¶ 17 Another indication that the legislature intended to permit the ADOA Director to delegate to the Deputy Director authority to make the final decision on the appeal of a procurement protest is that the legislature did not prohibit him from doing so. In other instances, the legislature has expressly restricted the exercise of powers. For example, A.R.S. section 41-1604 enumerates the duties and responsibilities of the Director of the Arizona Department of Corrections. Section 41-1604.B.2.d states that the director “shall not delegate” the responsibilities set forth in A.R.S. section 41-1604.A.1-5. A.R.S. § 41-1604.B.2.d (1999 Supp. 2003). The legislature has not included such a prohibition in the ADOA statutes, which indicates that the legislature intended to permit the ADOA Director to delegate his powers, as permitted by section 38-462.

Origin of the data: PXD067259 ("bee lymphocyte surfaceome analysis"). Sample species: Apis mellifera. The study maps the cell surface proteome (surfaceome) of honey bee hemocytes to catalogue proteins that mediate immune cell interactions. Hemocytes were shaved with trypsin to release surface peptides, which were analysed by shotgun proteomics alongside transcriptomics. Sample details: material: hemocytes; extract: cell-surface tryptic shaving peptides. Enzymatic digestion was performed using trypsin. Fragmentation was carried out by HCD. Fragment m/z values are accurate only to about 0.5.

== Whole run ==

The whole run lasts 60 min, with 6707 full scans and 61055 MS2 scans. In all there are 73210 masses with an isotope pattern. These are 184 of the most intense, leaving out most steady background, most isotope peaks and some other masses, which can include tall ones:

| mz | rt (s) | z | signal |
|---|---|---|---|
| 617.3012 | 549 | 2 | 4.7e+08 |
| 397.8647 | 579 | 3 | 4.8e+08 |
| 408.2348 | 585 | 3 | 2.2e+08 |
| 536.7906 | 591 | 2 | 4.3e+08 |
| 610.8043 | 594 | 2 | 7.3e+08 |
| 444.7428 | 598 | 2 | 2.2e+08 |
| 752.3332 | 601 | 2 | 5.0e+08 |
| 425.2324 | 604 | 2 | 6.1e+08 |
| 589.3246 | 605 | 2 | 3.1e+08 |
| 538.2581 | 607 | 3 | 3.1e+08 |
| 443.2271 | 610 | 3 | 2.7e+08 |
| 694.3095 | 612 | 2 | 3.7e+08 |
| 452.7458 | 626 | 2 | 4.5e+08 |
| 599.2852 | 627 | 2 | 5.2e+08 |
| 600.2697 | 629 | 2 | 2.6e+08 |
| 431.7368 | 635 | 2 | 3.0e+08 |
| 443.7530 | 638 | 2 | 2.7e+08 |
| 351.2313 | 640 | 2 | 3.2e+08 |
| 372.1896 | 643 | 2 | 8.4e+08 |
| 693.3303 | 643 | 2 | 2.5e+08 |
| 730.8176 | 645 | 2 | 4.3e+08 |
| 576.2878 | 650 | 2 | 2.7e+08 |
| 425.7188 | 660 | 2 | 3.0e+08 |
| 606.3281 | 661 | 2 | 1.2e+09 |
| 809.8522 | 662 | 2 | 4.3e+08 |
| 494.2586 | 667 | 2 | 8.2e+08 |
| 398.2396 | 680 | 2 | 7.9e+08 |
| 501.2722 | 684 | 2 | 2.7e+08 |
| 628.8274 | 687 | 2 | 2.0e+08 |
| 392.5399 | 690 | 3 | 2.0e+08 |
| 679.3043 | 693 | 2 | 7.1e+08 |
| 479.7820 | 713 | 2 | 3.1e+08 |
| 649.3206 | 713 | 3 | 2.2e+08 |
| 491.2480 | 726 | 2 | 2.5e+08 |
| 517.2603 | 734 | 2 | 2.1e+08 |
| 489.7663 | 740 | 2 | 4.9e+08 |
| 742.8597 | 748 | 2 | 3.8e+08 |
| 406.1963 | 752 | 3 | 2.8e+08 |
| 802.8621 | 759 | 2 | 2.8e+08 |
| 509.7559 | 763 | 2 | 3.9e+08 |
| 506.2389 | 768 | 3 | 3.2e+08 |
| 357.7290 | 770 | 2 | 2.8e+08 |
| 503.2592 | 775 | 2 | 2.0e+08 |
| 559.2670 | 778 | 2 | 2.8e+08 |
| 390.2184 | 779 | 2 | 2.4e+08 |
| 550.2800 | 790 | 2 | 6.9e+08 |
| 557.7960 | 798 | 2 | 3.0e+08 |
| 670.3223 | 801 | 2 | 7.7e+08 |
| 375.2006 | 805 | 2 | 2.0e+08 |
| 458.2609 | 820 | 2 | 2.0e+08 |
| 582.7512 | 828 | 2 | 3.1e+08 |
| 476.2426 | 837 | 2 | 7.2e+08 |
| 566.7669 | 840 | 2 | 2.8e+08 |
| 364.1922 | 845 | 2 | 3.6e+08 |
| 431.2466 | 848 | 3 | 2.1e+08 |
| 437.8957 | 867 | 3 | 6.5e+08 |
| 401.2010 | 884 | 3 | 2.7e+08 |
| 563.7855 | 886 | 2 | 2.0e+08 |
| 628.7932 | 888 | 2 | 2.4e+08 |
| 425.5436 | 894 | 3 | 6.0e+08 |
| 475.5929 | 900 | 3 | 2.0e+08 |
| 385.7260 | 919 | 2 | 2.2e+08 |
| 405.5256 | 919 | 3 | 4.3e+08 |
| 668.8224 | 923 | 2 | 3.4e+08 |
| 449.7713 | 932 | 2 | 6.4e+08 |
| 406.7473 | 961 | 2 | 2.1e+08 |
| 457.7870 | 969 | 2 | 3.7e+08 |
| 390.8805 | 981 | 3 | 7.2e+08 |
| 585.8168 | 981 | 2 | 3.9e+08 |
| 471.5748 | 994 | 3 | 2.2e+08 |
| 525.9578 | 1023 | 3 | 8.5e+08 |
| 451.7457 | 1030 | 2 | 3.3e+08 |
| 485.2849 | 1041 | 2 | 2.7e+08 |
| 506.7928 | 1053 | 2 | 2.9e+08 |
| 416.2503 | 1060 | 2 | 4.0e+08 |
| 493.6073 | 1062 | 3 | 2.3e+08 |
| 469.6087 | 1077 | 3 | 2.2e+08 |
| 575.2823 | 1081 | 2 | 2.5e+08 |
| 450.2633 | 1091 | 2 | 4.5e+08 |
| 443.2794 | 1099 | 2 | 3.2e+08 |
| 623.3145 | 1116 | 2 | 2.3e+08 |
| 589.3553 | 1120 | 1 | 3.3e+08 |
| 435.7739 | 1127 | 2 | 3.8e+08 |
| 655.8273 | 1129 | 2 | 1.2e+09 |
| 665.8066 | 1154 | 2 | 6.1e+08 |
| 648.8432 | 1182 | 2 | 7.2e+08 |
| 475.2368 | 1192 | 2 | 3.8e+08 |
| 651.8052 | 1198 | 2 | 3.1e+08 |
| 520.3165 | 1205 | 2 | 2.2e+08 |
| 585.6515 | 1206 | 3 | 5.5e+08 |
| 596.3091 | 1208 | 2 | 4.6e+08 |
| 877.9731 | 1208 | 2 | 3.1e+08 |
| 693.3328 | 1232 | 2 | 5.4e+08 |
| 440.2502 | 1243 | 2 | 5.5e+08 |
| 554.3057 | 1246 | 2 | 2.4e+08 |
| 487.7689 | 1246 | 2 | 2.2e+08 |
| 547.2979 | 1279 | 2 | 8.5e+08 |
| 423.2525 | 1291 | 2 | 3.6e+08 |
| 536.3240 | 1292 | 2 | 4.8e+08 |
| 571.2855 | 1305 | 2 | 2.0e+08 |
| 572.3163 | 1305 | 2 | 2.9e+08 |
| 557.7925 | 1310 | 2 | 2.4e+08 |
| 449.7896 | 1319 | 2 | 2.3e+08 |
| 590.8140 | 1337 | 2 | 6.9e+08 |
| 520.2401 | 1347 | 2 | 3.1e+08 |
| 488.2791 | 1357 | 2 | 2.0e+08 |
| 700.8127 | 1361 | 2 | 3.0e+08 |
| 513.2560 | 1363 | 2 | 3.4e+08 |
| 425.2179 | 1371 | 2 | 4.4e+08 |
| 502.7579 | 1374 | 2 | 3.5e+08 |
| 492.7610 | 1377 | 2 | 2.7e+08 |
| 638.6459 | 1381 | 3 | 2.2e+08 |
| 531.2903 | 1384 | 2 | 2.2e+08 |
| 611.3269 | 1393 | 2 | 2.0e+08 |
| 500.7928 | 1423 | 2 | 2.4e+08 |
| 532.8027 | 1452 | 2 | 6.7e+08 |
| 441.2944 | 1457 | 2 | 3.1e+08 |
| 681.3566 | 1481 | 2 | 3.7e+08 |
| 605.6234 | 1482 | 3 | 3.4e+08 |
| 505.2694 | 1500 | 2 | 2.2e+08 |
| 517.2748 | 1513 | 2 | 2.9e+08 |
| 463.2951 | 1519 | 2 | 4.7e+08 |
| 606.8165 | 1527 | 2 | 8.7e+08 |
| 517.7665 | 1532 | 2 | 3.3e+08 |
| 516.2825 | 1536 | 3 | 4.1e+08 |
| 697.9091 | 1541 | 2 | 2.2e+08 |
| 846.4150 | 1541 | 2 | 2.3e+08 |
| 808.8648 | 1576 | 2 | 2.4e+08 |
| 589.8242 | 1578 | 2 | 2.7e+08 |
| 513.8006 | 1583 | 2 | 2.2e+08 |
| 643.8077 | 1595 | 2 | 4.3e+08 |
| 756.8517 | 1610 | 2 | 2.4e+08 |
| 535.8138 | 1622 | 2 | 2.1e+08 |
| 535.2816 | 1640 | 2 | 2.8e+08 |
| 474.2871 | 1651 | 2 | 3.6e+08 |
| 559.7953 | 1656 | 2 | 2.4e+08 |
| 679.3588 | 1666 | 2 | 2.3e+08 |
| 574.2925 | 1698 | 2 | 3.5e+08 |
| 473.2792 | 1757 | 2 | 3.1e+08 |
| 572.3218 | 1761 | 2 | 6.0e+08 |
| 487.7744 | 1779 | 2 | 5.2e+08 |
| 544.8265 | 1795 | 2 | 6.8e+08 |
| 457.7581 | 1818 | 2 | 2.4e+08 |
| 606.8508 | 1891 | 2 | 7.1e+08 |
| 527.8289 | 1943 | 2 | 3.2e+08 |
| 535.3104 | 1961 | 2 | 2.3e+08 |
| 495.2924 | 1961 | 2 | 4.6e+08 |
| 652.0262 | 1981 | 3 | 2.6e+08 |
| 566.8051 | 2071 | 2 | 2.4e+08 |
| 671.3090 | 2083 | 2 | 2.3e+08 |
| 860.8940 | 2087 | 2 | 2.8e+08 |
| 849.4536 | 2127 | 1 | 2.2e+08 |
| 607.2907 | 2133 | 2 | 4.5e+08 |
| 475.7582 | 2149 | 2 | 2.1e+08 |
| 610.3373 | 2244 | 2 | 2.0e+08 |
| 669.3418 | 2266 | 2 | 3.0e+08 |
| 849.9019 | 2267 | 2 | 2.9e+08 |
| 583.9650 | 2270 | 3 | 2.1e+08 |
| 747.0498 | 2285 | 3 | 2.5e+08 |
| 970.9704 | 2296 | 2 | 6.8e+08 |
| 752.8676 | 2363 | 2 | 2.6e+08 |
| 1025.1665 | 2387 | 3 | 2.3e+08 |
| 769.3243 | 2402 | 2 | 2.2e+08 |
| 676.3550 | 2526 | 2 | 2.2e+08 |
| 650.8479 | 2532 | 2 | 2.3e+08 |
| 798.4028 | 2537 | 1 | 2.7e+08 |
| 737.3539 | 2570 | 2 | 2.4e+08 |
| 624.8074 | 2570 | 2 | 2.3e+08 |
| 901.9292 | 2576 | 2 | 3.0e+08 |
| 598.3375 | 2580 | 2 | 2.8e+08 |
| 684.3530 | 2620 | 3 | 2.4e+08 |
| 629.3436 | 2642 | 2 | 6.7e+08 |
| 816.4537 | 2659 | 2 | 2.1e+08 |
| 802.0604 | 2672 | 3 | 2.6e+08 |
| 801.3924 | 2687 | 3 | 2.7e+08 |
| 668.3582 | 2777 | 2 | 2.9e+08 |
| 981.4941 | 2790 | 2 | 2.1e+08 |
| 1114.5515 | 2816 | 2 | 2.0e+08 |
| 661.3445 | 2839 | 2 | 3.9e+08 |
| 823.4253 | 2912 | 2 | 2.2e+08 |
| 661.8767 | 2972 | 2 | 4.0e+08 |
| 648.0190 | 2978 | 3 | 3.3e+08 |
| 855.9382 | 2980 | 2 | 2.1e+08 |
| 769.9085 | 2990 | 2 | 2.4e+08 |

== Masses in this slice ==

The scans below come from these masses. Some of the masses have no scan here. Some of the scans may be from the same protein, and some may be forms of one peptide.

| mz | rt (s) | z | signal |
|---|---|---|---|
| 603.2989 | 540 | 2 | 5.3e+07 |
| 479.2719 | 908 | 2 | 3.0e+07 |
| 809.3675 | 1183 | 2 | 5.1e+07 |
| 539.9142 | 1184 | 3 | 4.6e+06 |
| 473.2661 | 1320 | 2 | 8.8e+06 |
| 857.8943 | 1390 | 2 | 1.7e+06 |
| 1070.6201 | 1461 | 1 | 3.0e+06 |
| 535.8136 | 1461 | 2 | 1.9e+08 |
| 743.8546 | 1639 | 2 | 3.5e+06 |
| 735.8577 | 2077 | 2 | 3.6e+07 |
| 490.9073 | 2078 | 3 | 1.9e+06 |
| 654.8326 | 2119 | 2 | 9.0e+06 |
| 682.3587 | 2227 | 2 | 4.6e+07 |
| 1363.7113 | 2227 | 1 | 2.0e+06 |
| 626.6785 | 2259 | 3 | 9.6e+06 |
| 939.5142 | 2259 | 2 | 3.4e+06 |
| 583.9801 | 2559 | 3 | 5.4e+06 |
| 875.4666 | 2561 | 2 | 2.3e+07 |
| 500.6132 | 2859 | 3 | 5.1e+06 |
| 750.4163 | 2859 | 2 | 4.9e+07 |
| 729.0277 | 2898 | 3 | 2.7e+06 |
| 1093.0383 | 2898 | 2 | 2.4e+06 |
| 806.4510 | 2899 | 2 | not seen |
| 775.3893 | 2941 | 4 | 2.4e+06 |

¶ 18 In addition to arguing that Title 41 “otherwise provides,” Facilitec contends that the ADOA Director cannot delegate quasi-judicial duties absent express legislative approval. In support of this argument, Facilitec relies on two court of appeals opinions, Godbey v. Roosevelt School District No. 66 of Maricopa County, 131 Ariz. 13, 638 P.2d 235
(App. 1981), and Cactus Wren Partners v. Arizona Department of Building Fire Safety, 177 Ariz. 559, 869 P.2d 1212 (App. 1993). Facilitec’s reliance on these cases is misplaced.